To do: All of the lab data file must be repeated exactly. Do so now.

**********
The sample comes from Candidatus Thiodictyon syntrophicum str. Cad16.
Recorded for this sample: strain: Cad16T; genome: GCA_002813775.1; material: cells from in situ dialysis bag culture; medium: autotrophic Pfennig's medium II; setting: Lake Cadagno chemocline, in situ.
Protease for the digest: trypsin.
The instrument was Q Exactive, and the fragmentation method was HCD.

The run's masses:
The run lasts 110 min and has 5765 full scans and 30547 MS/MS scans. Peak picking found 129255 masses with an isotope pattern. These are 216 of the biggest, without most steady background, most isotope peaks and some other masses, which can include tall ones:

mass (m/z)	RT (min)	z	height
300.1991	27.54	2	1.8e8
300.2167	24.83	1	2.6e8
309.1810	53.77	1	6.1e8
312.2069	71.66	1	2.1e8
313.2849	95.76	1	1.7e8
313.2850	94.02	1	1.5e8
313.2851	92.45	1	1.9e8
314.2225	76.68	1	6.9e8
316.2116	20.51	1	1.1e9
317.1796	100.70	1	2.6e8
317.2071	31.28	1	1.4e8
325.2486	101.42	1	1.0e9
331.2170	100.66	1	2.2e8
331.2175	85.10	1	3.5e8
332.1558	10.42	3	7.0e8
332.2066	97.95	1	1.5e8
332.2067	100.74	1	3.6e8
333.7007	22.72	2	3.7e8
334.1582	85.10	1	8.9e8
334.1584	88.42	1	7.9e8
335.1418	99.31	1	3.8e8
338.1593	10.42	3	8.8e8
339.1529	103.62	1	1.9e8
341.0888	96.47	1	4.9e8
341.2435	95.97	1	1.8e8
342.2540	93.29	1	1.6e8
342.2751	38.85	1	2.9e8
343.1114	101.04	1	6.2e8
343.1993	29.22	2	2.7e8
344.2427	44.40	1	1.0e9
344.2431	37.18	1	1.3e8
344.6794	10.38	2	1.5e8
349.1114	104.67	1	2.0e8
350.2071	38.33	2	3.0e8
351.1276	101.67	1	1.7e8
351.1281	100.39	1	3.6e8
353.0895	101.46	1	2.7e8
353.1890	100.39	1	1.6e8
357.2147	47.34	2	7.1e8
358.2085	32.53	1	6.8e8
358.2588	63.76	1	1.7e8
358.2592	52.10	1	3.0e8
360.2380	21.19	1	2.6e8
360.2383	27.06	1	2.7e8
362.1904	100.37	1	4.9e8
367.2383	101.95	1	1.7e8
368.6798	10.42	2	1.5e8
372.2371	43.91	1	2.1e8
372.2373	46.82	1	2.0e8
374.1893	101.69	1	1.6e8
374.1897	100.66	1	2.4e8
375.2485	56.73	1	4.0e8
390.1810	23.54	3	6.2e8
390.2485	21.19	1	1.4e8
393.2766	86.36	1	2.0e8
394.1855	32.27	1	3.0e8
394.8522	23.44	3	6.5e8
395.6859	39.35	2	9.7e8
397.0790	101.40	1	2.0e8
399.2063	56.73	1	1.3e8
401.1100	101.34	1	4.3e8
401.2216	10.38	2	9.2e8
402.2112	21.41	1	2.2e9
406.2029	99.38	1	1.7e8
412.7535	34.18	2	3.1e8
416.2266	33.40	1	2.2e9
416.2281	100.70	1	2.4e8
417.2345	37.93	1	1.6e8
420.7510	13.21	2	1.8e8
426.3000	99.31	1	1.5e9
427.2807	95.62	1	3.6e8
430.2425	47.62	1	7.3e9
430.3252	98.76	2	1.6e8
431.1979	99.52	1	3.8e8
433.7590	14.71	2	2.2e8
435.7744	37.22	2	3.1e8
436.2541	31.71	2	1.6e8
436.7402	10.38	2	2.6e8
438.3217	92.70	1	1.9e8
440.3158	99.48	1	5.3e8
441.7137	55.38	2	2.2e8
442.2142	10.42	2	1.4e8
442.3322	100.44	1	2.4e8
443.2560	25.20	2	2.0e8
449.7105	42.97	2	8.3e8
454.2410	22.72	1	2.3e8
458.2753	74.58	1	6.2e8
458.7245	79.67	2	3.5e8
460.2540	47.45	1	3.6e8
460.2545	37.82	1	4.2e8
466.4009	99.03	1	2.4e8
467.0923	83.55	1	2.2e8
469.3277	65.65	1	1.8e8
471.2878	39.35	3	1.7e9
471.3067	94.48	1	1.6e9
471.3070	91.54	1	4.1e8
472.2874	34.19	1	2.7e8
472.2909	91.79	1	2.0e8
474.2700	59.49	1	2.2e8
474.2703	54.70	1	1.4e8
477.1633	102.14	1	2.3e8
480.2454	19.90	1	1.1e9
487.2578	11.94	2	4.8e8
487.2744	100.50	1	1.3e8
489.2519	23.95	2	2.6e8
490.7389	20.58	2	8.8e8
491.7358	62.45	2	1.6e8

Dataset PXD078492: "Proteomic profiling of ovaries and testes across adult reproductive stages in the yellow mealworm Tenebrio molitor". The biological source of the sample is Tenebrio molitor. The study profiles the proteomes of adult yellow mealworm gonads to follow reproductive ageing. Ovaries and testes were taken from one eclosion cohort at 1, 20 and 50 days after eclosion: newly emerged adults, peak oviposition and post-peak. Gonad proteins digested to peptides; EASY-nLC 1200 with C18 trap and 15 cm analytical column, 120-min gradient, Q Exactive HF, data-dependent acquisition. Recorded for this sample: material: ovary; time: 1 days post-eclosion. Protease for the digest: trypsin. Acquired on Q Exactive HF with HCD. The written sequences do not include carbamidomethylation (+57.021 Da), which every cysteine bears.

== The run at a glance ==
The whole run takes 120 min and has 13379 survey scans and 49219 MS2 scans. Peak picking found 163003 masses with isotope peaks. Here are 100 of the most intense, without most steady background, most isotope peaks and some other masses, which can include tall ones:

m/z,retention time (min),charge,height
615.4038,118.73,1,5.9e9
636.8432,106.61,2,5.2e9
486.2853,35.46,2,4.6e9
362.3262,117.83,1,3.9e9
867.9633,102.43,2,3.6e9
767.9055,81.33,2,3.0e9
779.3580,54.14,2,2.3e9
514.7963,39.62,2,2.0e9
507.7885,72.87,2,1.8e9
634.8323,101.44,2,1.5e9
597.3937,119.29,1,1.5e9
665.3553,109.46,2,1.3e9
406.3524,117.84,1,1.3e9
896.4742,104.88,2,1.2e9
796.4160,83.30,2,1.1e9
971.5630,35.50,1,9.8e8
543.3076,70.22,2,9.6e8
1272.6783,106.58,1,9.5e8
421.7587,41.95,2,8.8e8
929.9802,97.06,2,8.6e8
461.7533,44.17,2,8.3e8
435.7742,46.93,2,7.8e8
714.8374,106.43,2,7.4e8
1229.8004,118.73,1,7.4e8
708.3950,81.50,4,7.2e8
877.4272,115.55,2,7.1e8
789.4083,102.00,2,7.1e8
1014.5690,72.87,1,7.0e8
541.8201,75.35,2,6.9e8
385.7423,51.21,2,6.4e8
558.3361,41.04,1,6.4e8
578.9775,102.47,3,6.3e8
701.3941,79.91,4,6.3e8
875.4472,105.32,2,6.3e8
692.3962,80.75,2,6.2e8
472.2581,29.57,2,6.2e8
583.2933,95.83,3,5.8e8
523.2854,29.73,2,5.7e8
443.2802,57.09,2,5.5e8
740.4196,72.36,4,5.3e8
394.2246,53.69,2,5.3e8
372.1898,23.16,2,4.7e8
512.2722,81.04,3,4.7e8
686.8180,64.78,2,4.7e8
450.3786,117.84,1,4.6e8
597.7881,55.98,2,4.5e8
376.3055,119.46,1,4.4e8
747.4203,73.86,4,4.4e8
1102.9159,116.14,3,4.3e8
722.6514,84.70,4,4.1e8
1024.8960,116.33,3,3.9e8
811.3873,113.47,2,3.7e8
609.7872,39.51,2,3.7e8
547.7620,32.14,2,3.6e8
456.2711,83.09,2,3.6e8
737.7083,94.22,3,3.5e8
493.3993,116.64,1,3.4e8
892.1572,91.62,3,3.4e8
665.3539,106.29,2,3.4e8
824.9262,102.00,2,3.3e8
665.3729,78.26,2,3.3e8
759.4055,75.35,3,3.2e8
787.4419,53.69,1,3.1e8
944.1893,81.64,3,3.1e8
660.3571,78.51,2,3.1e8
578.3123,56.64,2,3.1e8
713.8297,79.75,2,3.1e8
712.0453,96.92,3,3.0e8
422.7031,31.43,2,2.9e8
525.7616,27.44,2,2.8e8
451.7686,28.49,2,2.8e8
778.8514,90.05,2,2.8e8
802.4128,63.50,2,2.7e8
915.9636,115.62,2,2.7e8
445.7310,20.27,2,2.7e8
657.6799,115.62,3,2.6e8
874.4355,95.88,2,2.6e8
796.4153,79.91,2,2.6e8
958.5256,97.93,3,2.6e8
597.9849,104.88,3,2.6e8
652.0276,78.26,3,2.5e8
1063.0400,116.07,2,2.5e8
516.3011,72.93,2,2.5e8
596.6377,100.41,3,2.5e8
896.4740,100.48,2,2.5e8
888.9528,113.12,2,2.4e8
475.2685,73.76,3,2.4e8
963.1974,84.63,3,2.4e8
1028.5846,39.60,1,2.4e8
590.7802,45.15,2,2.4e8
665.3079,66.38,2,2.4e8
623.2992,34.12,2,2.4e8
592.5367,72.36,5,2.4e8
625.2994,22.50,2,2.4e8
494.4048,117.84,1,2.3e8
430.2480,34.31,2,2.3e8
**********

The sample comes from Candidatus Thiodictyon syntrophicum str. Cad16.
Recorded for this sample: strain: Cad16T; genome: GCA_002813775.1; material: cells from in situ dialysis bag culture; medium: autotrophic Pfennig's medium II; setting: Lake Cadagno chemocline, in situ.
Protease for the digest: trypsin.
The instrument was Q Exactive, and the fragmentation method was HCD.

The run's masses:
The run lasts 110 min and has 5765 full scans and 30547 MS/MS scans. Peak picking found 129255 masses with an isotope pattern. These are 216 of the biggest, without most steady background, most isotope peaks and some other masses, which can include tall ones:

mass (m/z)	RT (min)	z	height
300.1991	27.54	2	1.8e8
300.2167	24.83	1	2.6e8
309.1810	53.77	1	6.1e8
312.2069	71.66	1	2.1e8
313.2849	95.76	1	1.7e8
313.2850	94.02	1	1.5e8
313.2851	92.45	1	1.9e8
314.2225	76.68	1	6.9e8
316.2116	20.51	1	1.1e9
317.1796	100.70	1	2.6e8
317.2071	31.28	1	1.4e8
325.2486	101.42	1	1.0e9
331.2170	100.66	1	2.2e8
331.2175	85.10	1	3.5e8
332.1558	10.42	3	7.0e8
332.2066	97.95	1	1.5e8
332.2067	100.74	1	3.6e8
333.7007	22.72	2	3.7e8
334.1582	85.10	1	8.9e8
334.1584	88.42	1	7.9e8
335.1418	99.31	1	3.8e8
338.1593	10.42	3	8.8e8
339.1529	103.62	1	1.9e8
341.0888	96.47	1	4.9e8
341.2435	95.97	1	1.8e8
342.2540	93.29	1	1.6e8
342.2751	38.85	1	2.9e8
343.1114	101.04	1	6.2e8
343.1993	29.22	2	2.7e8
344.2427	44.40	1	1.0e9
344.2431	37.18	1	1.3e8
344.6794	10.38	2	1.5e8
349.1114	104.67	1	2.0e8
350.2071	38.33	2	3.0e8
351.1276	101.67	1	1.7e8
351.1281	100.39	1	3.6e8
353.0895	101.46	1	2.7e8
353.1890	100.39	1	1.6e8
357.2147	47.34	2	7.1e8
358.2085	32.53	1	6.8e8
358.2588	63.76	1	1.7e8
358.2592	52.10	1	3.0e8
360.2380	21.19	1	2.6e8
360.2383	27.06	1	2.7e8
362.1904	100.37	1	4.9e8
367.2383	101.95	1	1.7e8
368.6798	10.42	2	1.5e8
372.2371	43.91	1	2.1e8
372.2373	46.82	1	2.0e8
374.1893	101.69	1	1.6e8
374.1897	100.66	1	2.4e8
375.2485	56.73	1	4.0e8
390.1810	23.54	3	6.2e8
390.2485	21.19	1	1.4e8
393.2766	86.36	1	2.0e8
394.1855	32.27	1	3.0e8
394.8522	23.44	3	6.5e8
395.6859	39.35	2	9.7e8
397.0790	101.40	1	2.0e8
399.2063	56.73	1	1.3e8
401.1100	101.34	1	4.3e8
401.2216	10.38	2	9.2e8
402.2112	21.41	1	2.2e9
406.2029	99.38	1	1.7e8
412.7535	34.18	2	3.1e8
416.2266	33.40	1	2.2e9
416.2281	100.70	1	2.4e8
417.2345	37.93	1	1.6e8
420.7510	13.21	2	1.8e8
426.3000	99.31	1	1.5e9
427.2807	95.62	1	3.6e8
430.2425	47.62	1	7.3e9
430.3252	98.76	2	1.6e8
431.1979	99.52	1	3.8e8
433.7590	14.71	2	2.2e8
435.7744	37.22	2	3.1e8
436.2541	31.71	2	1.6e8
436.7402	10.38	2	2.6e8
438.3217	92.70	1	1.9e8
440.3158	99.48	1	5.3e8
441.7137	55.38	2	2.2e8
442.2142	10.42	2	1.4e8
442.3322	100.44	1	2.4e8
443.2560	25.20	2	2.0e8
449.7105	42.97	2	8.3e8
454.2410	22.72	1	2.3e8
458.2753	74.58	1	6.2e8
458.7245	79.67	2	3.5e8
460.2540	47.45	1	3.6e8
460.2545	37.82	1	4.2e8
466.4009	99.03	1	2.4e8
467.0923	83.55	1	2.2e8
469.3277	65.65	1	1.8e8
471.2878	39.35	3	1.7e9
471.3067	94.48	1	1.6e9
471.3070	91.54	1	4.1e8
472.2874	34.19	1	2.7e8
472.2909	91.79	1	2.0e8
474.2700	59.49	1	2.2e8
474.2703	54.70	1	1.4e8
477.1633	102.14	1	2.3e8
480.2454	19.90	1	1.1e9
487.2578	11.94	2	4.8e8
487.2744	100.50	1	1.3e8
489.2519	23.95	2	2.6e8
490.7389	20.58	2	8.8e8
491.7358	62.45	2	1.6e8

Dataset PXD078492: "Proteomic profiling of ovaries and testes across adult reproductive stages in the yellow mealworm Tenebrio molitor". The biological source of the sample is Tenebrio molitor. The study profiles the proteomes of adult yellow mealworm gonads to follow reproductive ageing. Ovaries and testes were taken from one eclosion cohort at 1, 20 and 50 days after eclosion: newly emerged adults, peak oviposition and post-peak. Gonad proteins digested to peptides; EASY-nLC 1200 with C18 trap and 15 cm analytical column, 120-min gradient, Q Exactive HF, data-dependent acquisition. Recorded for this sample: material: ovary; time: 1 days post-eclosion. Protease for the digest: trypsin. Acquired on Q Exactive HF with HCD. The written sequences do not include carbamidomethylation (+57.021 Da), which every cysteine bears.

== The run at a glance ==
The whole run takes 120 min and has 13379 survey scans and 49219 MS2 scans. Peak picking found 163003 masses with isotope peaks. Here are 100 of the most intense, without most steady background, most isotope peaks and some other masses, which can include tall ones:

m/z,retention time (min),charge,height
615.4038,118.73,1,5.9e9
636.8432,106.61,2,5.2e9
486.2853,35.46,2,4.6e9
362.3262,117.83,1,3.9e9
867.9633,102.43,2,3.6e9
767.9055,81.33,2,3.0e9
779.3580,54.14,2,2.3e9
514.7963,39.62,2,2.0e9
507.7885,72.87,2,1.8e9
634.8323,101.44,2,1.5e9
597.3937,119.29,1,1.5e9
665.3553,109.46,2,1.3e9
406.3524,117.84,1,1.3e9
896.4742,104.88,2,1.2e9
796.4160,83.30,2,1.1e9
971.5630,35.50,1,9.8e8
543.3076,70.22,2,9.6e8
1272.6783,106.58,1,9.5e8
421.7587,41.95,2,8.8e8
929.9802,97.06,2,8.6e8
461.7533,44.17,2,8.3e8
435.7742,46.93,2,7.8e8
714.8374,106.43,2,7.4e8
1229.8004,118.73,1,7.4e8
708.3950,81.50,4,7.2e8
877.4272,115.55,2,7.1e8
789.4083,102.00,2,7.1e8
1014.5690,72.87,1,7.0e8
541.8201,75.35,2,6.9e8
385.7423,51.21,2,6.4e8
558.3361,41.04,1,6.4e8
578.9775,102.47,3,6.3e8
701.3941,79.91,4,6.3e8
875.4472,105.32,2,6.3e8
692.3962,80.75,2,6.2e8
472.2581,29.57,2,6.2e8
583.2933,95.83,3,5.8e8
523.2854,29.73,2,5.7e8
443.2802,57.09,2,5.5e8
740.4196,72.36,4,5.3e8
394.2246,53.69,2,5.3e8
372.1898,23.16,2,4.7e8
512.2722,81.04,3,4.7e8
686.8180,64.78,2,4.7e8
450.3786,117.84,1,4.6e8
597.7881,55.98,2,4.5e8
376.3055,119.46,1,4.4e8
747.4203,73.86,4,4.4e8
1102.9159,116.14,3,4.3e8
722.6514,84.70,4,4.1e8
1024.8960,116.33,3,3.9e8
811.3873,113.47,2,3.7e8
609.7872,39.51,2,3.7e8
547.7620,32.14,2,3.6e8
456.2711,83.09,2,3.6e8
737.7083,94.22,3,3.5e8
493.3993,116.64,1,3.4e8
892.1572,91.62,3,3.4e8
665.3539,106.29,2,3.4e8
824.9262,102.00,2,3.3e8
665.3729,78.26,2,3.3e8
759.4055,75.35,3,3.2e8
787.4419,53.69,1,3.1e8
944.1893,81.64,3,3.1e8
660.3571,78.51,2,3.1e8
578.3123,56.64,2,3.1e8
713.8297,79.75,2,3.1e8
712.0453,96.92,3,3.0e8
422.7031,31.43,2,2.9e8
525.7616,27.44,2,2.8e8
451.7686,28.49,2,2.8e8
778.8514,90.05,2,2.8e8
802.4128,63.50,2,2.7e8
915.9636,115.62,2,2.7e8
445.7310,20.27,2,2.7e8
657.6799,115.62,3,2.6e8
874.4355,95.88,2,2.6e8
796.4153,79.91,2,2.6e8
958.5256,97.93,3,2.6e8
597.9849,104.88,3,2.6e8
652.0276,78.26,3,2.5e8
1063.0400,116.07,2,2.5e8
516.3011,72.93,2,2.5e8
596.6377,100.41,3,2.5e8
896.4740,100.48,2,2.5e8
888.9528,113.12,2,2.4e8
475.2685,73.76,3,2.4e8
963.1974,84.63,3,2.4e8
1028.5846,39.60,1,2.4e8
590.7802,45.15,2,2.4e8
665.3079,66.38,2,2.4e8
623.2992,34.12,2,2.4e8
592.5367,72.36,5,2.4e8
625.2994,22.50,2,2.4e8
494.4048,117.84,1,2.3e8
430.2480,34.31,2,2.3e8